Last night episode of Dragons’ Den was pretty enjoyable for me. Here are a few observations,
* The deals the Dragons have been proposing are a lot more “creative” these days and, in some sense, less “risky” for them. Many of the offers contained loans and these loans can help the entrepreneurs as long as they are structured correctly and the interest charged “fairly” for the type of business/risk.
* The warrants and options work great for the Dragons but, very often as seen on episodes 1 & 2, much less so for the entrepreneurs. Some of the deals involving warrants and options proposed by Kevin in the first two episodes this season sounded more like daydreaming or creative drafting in a business school finance class.
* I admire Arlene‘s insight and offering of marketing services as part of deals she proposed. At the same time, I will be showing my bias and less than honest if I don’t mention these marketing services are less costly to Arlene (and with a built-in normal profit margin). Part of me also sees this as a way to get around the Dragons’ Den rule of needing all the cash asked for or “no deal”. Oh well. Looking at this from another angle, when I try to negotiate a better deal with a company, I usually don’t accept “store credit” unless I have a fixed-term contract with the company already (i.e. I have to pay them regardless of the current deal).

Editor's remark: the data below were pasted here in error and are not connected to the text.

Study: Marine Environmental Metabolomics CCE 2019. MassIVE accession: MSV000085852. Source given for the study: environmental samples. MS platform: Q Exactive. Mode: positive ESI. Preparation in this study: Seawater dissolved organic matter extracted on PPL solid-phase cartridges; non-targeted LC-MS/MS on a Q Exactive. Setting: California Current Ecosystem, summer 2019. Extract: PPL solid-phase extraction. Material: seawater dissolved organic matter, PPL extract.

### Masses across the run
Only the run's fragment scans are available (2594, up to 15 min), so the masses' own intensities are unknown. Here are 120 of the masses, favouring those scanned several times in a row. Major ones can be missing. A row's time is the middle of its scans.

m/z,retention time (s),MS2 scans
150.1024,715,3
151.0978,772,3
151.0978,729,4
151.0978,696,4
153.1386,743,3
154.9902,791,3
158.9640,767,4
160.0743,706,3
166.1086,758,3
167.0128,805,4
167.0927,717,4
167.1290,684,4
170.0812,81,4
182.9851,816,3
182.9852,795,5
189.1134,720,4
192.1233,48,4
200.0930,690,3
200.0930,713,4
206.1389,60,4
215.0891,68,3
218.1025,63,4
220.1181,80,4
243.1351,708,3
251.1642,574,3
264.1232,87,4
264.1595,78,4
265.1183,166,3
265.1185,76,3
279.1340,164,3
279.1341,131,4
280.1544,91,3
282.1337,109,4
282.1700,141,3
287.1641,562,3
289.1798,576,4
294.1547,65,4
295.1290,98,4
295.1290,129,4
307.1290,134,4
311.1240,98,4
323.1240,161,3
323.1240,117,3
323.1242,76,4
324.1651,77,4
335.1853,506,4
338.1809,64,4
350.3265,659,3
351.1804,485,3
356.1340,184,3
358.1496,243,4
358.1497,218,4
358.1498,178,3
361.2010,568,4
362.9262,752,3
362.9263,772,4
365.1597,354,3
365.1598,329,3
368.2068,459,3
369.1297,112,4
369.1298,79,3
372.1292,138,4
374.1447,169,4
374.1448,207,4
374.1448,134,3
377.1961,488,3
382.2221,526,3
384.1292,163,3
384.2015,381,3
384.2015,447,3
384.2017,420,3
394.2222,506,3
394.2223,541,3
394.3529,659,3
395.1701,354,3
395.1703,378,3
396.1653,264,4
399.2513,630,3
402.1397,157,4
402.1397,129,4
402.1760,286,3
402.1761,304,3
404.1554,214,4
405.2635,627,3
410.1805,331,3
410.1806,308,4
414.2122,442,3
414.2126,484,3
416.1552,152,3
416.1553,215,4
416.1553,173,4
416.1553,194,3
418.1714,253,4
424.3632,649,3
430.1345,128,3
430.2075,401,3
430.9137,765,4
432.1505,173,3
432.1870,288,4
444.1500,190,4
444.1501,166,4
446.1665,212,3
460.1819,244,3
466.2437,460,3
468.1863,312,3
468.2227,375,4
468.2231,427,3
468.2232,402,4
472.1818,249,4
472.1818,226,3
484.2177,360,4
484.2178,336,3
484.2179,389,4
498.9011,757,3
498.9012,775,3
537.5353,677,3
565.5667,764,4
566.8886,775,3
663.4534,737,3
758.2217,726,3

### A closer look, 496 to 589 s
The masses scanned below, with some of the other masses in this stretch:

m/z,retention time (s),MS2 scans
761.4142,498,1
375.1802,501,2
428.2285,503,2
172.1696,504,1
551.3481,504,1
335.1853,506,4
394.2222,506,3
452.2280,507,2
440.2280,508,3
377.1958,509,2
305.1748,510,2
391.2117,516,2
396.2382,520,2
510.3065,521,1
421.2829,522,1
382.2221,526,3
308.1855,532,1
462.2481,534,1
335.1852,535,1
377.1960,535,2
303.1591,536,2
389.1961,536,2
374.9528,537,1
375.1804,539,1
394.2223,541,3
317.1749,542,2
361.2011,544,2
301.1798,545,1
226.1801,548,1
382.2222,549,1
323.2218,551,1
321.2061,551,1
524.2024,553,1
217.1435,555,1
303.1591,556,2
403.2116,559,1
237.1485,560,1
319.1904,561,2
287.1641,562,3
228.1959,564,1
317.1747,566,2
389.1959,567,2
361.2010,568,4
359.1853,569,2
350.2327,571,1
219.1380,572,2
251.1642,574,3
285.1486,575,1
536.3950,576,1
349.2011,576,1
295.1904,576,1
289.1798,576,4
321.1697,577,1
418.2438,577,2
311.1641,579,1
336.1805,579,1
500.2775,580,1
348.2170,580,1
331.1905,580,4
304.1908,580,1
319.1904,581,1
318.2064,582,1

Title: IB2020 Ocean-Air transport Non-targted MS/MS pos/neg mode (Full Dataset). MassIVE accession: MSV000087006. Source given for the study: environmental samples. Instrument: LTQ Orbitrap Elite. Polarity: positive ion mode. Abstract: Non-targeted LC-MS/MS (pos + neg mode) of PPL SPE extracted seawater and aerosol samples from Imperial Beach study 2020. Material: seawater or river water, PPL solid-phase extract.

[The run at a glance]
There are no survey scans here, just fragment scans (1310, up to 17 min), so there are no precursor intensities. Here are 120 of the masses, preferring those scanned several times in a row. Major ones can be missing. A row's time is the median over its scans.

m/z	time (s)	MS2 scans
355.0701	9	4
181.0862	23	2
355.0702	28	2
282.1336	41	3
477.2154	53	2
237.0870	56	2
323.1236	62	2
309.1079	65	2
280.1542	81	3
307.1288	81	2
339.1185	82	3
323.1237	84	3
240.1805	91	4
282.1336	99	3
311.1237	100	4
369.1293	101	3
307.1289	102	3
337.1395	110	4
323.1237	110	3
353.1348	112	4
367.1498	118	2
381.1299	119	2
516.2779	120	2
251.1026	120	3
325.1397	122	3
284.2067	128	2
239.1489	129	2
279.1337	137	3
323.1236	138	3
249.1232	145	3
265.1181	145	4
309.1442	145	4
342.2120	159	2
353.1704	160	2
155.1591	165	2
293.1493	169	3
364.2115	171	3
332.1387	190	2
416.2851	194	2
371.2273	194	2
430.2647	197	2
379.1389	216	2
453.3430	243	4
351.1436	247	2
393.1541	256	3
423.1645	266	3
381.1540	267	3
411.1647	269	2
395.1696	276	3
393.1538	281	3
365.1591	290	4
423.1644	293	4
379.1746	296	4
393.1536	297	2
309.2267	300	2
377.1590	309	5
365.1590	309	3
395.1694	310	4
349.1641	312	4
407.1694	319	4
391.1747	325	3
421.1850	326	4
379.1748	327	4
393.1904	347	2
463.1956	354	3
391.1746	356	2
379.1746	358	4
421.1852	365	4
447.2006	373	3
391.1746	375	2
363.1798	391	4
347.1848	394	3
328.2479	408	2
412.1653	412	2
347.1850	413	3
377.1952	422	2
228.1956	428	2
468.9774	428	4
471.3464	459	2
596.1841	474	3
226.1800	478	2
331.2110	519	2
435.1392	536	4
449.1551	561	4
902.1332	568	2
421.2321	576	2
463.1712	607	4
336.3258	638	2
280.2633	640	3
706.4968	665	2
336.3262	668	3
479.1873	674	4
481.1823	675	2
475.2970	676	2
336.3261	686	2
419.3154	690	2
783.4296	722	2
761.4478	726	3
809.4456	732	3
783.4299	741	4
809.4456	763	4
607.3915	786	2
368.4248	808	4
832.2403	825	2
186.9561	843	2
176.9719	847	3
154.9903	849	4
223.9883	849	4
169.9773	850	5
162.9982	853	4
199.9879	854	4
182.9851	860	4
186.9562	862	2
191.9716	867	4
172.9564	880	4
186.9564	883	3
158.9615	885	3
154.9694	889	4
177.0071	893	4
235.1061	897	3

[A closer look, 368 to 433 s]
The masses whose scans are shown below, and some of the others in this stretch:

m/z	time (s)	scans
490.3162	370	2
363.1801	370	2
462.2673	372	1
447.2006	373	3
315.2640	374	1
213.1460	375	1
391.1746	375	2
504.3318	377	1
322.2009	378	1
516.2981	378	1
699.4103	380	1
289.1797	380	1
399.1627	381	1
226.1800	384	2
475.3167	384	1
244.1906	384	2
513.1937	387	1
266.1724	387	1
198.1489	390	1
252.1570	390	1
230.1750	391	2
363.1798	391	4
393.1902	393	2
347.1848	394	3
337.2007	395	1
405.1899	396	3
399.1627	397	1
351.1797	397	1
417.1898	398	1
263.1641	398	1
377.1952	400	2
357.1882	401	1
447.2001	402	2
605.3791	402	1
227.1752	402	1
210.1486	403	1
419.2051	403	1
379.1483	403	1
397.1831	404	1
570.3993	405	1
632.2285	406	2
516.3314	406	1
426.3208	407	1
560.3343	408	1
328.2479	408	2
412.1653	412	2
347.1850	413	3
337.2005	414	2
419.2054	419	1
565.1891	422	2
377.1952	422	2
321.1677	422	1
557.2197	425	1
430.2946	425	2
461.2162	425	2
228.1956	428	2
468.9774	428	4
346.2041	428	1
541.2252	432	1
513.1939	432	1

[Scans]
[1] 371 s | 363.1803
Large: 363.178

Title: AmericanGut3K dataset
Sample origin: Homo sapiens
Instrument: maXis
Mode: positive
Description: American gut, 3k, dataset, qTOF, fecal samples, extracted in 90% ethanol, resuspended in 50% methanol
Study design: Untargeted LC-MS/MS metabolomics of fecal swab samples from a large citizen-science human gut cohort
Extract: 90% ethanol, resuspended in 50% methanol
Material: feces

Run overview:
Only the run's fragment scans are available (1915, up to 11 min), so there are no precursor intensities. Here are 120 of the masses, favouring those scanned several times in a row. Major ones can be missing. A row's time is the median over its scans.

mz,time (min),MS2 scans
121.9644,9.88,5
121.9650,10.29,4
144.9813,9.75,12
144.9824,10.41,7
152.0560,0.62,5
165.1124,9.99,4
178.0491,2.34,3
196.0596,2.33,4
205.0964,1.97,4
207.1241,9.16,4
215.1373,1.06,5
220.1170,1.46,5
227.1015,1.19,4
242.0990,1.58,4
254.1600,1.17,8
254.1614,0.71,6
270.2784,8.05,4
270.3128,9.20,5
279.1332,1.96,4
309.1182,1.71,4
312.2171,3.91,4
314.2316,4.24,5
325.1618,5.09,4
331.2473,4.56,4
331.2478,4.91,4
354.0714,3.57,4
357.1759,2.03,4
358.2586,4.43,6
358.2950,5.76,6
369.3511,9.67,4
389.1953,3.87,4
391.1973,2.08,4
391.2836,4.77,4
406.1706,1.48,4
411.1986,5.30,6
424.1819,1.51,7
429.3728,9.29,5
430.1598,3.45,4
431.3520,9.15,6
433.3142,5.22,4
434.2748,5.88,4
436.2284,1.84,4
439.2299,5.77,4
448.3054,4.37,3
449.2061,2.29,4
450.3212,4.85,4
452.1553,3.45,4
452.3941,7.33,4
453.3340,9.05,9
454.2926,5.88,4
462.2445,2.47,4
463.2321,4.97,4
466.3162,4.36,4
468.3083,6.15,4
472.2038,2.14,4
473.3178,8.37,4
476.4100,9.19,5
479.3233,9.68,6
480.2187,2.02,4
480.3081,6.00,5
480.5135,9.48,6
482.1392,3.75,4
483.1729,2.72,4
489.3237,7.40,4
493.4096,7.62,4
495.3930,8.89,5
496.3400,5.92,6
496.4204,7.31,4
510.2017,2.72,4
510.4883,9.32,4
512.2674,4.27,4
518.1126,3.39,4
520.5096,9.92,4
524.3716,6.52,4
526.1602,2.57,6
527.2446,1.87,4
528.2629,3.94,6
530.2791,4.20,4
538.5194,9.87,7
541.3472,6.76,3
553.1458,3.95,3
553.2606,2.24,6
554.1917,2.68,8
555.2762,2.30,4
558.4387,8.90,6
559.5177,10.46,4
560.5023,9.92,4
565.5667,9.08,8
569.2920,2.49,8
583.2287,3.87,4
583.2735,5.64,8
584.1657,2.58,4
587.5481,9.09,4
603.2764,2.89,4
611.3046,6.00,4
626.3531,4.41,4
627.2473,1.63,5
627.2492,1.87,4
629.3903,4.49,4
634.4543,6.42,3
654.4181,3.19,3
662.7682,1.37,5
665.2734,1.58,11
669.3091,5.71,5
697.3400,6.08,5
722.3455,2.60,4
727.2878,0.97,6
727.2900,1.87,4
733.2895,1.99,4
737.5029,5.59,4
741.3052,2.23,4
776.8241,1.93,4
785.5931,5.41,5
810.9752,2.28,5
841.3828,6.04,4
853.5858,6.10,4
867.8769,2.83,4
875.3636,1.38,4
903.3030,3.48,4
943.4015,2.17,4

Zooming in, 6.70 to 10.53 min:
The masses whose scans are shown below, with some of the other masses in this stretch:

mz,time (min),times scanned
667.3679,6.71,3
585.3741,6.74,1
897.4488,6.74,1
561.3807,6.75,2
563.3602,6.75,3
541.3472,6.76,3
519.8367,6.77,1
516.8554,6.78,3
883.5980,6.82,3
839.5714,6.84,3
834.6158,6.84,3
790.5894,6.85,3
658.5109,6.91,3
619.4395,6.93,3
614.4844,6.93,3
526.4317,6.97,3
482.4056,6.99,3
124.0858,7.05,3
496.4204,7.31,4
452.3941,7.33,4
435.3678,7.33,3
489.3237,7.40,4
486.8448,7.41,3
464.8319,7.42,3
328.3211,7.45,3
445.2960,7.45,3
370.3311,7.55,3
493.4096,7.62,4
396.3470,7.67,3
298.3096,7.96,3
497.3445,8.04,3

* While I wrote that I don’t want to review businesses with failed pitch, I can’t help but talk about Jim & Kim Georgopoulos of Freeze N’ Snip. $250K spent in developing a final product with very limited market (certainly not in the scale that matches the $250K spent) was a big enough hole that Jim wants to fill and prove that the whole thing was not a mistake. But sadly it was a mistake. Kim, being a dutiful wife, had to support Jim whole heartedly on TV (this is why wife/husband is exempted from testify against her/his spouse in court).
I hope Jim will snap out of the freezie snipper idea as it is not really a business.